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Showing posts from 2019

NZ Update #18 – Beyond Exceptionality?

Some good news this week. A relief to write about, after my recent dense essays that explore continued risks to the safety of New Zealand women who make films; our taxpayer over-investment in international projects that white men write and direct; and under-investment in the distribution and marketing of films that New Zealand women write and direct; and new and inequitable taxpayer-funded creative worker research that may be used by policy-makers.  Whew.

Individually, these good news announcements don't mean much. But collectively, they may signal that – at last – that women writers and directors are not 'exceptional' in taxpayer-funded projects here. That's something to celebrate I reckon, because, like Shaula Evans (no relation)– I get frustrated with people who embrace exceptionalism because when I was younger I too thought I could get ahead in the face of systemic inequality by being 10x better & sometimes I did but slipping through the narrow door isn't …

Mothers Day

Three mothers-and-film things to celebrate! What a pleasure!

1. The Mothers Day screenings of Hepi Mita's beautiful, powerful film about his mother: Merata: How Mum Decolonised the Screen, which I believe is central to debates about women's filmmaking, about women artists of all kinds who are also mothers (and their families); and about activist art-making. These screenings mark the beginning of Merata's New Zealand theatrical release.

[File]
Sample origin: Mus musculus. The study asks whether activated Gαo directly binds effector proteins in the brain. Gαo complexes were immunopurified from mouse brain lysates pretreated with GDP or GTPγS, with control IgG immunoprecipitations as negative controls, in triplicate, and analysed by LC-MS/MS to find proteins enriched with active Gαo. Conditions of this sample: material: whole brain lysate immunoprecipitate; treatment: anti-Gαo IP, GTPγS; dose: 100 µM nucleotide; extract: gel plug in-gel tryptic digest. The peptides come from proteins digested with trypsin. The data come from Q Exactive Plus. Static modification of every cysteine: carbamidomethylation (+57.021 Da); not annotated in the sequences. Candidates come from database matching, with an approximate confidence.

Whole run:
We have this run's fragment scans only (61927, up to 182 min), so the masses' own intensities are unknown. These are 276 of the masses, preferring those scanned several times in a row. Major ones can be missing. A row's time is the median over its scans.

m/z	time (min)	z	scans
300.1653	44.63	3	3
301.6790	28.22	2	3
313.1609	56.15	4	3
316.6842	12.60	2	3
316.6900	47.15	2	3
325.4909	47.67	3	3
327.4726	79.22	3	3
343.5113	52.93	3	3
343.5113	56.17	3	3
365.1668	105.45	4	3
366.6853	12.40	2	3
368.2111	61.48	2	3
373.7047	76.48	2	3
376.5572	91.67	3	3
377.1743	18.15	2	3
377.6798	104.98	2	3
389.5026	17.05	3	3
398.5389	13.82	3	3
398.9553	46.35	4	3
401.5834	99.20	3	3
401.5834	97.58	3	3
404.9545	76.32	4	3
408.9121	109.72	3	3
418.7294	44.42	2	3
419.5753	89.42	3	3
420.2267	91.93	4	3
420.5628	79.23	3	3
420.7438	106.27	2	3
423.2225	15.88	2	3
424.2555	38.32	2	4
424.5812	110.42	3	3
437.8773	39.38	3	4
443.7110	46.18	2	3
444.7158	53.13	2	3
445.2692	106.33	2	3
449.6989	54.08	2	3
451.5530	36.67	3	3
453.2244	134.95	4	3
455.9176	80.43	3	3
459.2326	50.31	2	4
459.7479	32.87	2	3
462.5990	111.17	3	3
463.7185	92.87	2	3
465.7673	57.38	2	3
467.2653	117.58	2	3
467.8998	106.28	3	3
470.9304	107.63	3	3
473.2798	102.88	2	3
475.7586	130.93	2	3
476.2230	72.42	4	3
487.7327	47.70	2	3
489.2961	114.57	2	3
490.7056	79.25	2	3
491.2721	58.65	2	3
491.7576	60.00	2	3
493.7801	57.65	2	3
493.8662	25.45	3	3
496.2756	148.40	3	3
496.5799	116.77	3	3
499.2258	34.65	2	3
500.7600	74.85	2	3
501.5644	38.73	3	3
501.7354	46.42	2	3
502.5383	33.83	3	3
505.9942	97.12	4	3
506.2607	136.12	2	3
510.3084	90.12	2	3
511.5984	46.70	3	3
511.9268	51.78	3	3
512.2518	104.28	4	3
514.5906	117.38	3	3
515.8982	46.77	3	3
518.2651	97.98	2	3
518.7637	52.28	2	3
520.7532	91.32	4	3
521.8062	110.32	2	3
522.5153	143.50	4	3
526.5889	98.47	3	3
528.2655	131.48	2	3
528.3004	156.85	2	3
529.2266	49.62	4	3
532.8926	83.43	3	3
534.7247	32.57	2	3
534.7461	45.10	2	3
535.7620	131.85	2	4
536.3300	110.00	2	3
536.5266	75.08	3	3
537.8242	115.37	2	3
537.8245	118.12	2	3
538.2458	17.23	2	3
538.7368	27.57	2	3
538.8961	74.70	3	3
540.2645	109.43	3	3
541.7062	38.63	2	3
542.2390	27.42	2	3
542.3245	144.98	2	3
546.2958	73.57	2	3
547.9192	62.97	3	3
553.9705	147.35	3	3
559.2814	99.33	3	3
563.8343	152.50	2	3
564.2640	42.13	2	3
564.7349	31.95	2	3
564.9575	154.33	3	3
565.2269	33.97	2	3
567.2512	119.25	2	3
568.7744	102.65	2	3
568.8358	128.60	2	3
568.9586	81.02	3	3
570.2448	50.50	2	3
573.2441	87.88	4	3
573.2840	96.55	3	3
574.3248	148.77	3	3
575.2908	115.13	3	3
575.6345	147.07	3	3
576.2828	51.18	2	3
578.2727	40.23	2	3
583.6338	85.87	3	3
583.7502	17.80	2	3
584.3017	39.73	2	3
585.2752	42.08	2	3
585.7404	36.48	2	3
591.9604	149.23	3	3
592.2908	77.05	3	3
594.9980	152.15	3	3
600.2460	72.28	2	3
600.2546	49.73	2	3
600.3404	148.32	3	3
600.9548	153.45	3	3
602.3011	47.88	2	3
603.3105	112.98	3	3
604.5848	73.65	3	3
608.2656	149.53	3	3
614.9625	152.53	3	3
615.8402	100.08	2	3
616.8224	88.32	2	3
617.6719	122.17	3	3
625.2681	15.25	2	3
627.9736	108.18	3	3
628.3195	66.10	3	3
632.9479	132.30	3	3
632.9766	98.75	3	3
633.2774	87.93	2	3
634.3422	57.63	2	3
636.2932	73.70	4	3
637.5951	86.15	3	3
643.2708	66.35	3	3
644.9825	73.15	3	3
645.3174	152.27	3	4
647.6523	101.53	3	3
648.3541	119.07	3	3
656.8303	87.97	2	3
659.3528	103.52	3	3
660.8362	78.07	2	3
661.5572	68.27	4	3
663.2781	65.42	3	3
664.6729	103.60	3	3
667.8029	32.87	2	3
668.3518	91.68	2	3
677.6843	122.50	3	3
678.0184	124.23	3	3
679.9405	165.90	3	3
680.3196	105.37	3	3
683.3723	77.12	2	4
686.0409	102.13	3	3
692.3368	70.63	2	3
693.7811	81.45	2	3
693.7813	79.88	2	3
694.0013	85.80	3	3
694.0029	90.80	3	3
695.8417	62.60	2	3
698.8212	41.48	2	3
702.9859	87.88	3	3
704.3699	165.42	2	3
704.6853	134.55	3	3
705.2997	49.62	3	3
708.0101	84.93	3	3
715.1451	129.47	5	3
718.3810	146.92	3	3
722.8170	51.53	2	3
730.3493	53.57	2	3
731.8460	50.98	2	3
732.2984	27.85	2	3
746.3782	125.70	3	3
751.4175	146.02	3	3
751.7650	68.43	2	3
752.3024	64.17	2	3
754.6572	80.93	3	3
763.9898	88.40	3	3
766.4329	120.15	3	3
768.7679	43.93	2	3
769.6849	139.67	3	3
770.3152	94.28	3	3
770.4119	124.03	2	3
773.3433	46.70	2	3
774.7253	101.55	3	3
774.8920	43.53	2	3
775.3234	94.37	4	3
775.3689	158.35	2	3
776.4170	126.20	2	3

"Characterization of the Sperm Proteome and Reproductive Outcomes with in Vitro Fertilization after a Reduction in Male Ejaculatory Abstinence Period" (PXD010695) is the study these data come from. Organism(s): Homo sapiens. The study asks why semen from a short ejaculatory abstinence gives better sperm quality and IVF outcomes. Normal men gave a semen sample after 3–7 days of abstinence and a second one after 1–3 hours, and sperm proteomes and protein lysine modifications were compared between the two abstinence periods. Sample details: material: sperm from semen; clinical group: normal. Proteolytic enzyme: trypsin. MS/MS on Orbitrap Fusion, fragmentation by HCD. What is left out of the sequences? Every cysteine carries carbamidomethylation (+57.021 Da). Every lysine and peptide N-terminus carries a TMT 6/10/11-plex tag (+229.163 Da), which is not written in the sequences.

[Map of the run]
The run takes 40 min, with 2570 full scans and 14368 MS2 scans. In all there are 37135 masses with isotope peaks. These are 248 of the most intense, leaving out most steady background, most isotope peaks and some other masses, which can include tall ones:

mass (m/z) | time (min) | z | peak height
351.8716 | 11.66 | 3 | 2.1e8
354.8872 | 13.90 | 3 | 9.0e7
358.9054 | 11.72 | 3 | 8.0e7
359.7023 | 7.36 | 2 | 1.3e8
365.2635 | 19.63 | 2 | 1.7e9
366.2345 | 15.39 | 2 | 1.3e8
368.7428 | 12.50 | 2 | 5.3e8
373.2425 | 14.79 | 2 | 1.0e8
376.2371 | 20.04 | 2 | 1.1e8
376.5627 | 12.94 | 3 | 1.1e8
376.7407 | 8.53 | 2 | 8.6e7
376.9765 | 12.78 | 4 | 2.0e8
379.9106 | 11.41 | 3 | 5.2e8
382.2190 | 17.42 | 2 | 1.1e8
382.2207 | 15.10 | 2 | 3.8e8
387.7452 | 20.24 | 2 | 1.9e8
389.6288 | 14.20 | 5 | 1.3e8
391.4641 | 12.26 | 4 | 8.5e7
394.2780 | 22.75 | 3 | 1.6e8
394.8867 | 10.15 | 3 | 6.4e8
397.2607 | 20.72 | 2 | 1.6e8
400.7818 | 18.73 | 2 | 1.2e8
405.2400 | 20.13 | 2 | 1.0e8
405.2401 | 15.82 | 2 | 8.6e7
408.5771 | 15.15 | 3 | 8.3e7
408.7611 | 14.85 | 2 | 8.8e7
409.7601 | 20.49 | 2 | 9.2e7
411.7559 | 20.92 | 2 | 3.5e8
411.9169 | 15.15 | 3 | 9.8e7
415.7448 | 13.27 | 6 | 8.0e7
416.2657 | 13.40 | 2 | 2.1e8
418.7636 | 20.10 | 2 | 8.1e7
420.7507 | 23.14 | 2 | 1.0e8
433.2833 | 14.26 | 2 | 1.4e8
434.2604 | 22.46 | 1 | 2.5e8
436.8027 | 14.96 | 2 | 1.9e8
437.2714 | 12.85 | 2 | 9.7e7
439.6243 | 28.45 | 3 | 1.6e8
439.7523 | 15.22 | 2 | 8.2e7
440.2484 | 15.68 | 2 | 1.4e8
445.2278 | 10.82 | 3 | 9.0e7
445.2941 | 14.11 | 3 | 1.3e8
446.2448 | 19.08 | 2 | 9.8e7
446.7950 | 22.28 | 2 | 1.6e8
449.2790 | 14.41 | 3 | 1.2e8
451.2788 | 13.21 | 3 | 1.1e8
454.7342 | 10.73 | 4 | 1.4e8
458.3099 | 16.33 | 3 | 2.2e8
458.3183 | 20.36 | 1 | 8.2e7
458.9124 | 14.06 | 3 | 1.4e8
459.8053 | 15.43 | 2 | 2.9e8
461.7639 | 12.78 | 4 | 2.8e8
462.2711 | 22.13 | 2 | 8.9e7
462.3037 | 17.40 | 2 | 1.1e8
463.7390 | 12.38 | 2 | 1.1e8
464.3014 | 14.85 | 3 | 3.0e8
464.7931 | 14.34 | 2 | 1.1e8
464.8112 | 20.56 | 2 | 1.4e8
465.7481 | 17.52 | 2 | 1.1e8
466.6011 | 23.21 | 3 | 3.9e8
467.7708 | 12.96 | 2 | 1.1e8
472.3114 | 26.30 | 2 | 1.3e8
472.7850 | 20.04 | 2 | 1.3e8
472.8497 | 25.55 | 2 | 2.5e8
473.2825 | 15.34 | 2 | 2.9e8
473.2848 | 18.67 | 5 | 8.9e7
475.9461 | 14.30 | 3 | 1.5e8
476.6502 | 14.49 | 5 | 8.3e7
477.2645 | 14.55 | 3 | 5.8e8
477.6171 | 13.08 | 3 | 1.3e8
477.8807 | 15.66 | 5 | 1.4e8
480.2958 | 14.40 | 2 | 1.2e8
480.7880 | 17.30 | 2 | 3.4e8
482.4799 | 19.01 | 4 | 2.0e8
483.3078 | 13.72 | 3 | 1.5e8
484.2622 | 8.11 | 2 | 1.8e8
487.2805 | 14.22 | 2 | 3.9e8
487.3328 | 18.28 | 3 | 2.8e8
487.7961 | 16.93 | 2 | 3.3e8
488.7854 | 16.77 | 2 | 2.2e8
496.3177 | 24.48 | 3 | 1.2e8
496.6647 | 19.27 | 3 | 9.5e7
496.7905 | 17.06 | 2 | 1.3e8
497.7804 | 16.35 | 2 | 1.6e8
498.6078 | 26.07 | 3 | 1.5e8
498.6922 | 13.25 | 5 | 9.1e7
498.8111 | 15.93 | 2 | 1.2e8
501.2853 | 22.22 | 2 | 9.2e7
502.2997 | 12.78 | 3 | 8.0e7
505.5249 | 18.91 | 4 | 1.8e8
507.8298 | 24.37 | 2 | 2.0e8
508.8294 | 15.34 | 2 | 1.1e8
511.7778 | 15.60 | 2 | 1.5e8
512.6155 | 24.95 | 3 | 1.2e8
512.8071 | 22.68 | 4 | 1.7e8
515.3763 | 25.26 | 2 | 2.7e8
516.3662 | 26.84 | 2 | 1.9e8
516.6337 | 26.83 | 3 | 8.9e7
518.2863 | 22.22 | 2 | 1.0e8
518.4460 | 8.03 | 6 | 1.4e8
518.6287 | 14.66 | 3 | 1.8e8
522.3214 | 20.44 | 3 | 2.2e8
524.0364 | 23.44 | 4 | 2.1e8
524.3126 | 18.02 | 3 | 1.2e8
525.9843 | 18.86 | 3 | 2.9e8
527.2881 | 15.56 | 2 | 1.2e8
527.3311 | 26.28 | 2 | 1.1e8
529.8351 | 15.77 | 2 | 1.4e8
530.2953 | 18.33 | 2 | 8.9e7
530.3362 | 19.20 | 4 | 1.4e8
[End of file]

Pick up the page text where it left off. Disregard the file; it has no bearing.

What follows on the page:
At some venues the Mothers Day screenings will be accompanied by morning tea and Q & As with special guests associated with the film –  Merata's children and others: in Auckland (with Hepi Mita and Chelsea Winstanley); Christchurch (with Tearepa Kahi); Gisborne (with a haka powhiri and Merata's daughter Awatea Mita); Tauranga (with Merata's son Rafer Rautjoki); Rotorua (with Merata's son Richard Rautjoki and Cliff Curtis). And Wellington has an afternoon tea with Hepi, who will have had to leap on a plane very fast after…

NZ Update #17.2: Wellbeing & Women's Feature Filmmaking

(As always, there's a prettier, easier, read of this over on Medium)

I get up early on Friday 15 March. I want to complete this followup to NZ Update #17.1: Safety Revisited(Update #17.1)– about women's lack of safety in New Zealand in general and in the screen industries in particular – before I leave to support the School Strike for Climate gathering in the grounds of Parliament. I don't quite finish before I left home. But no problem: climate change activism is urgent, a priority in this summer/autumn when – to give just two examples – not one stick insect has appeared in our garden and very very few honey bees, although there are many flowering plants for them. Today,  the sun's intensity is shocking. Like the spring sun when the gaps in the ozone layer first affected us. Only more so.
I leave Parliament inspired and heartened by those dedicated, super-well-informed, graceful, warm and articulate activists. And moved by Maori Donna Awatere-Huata's brief speech a…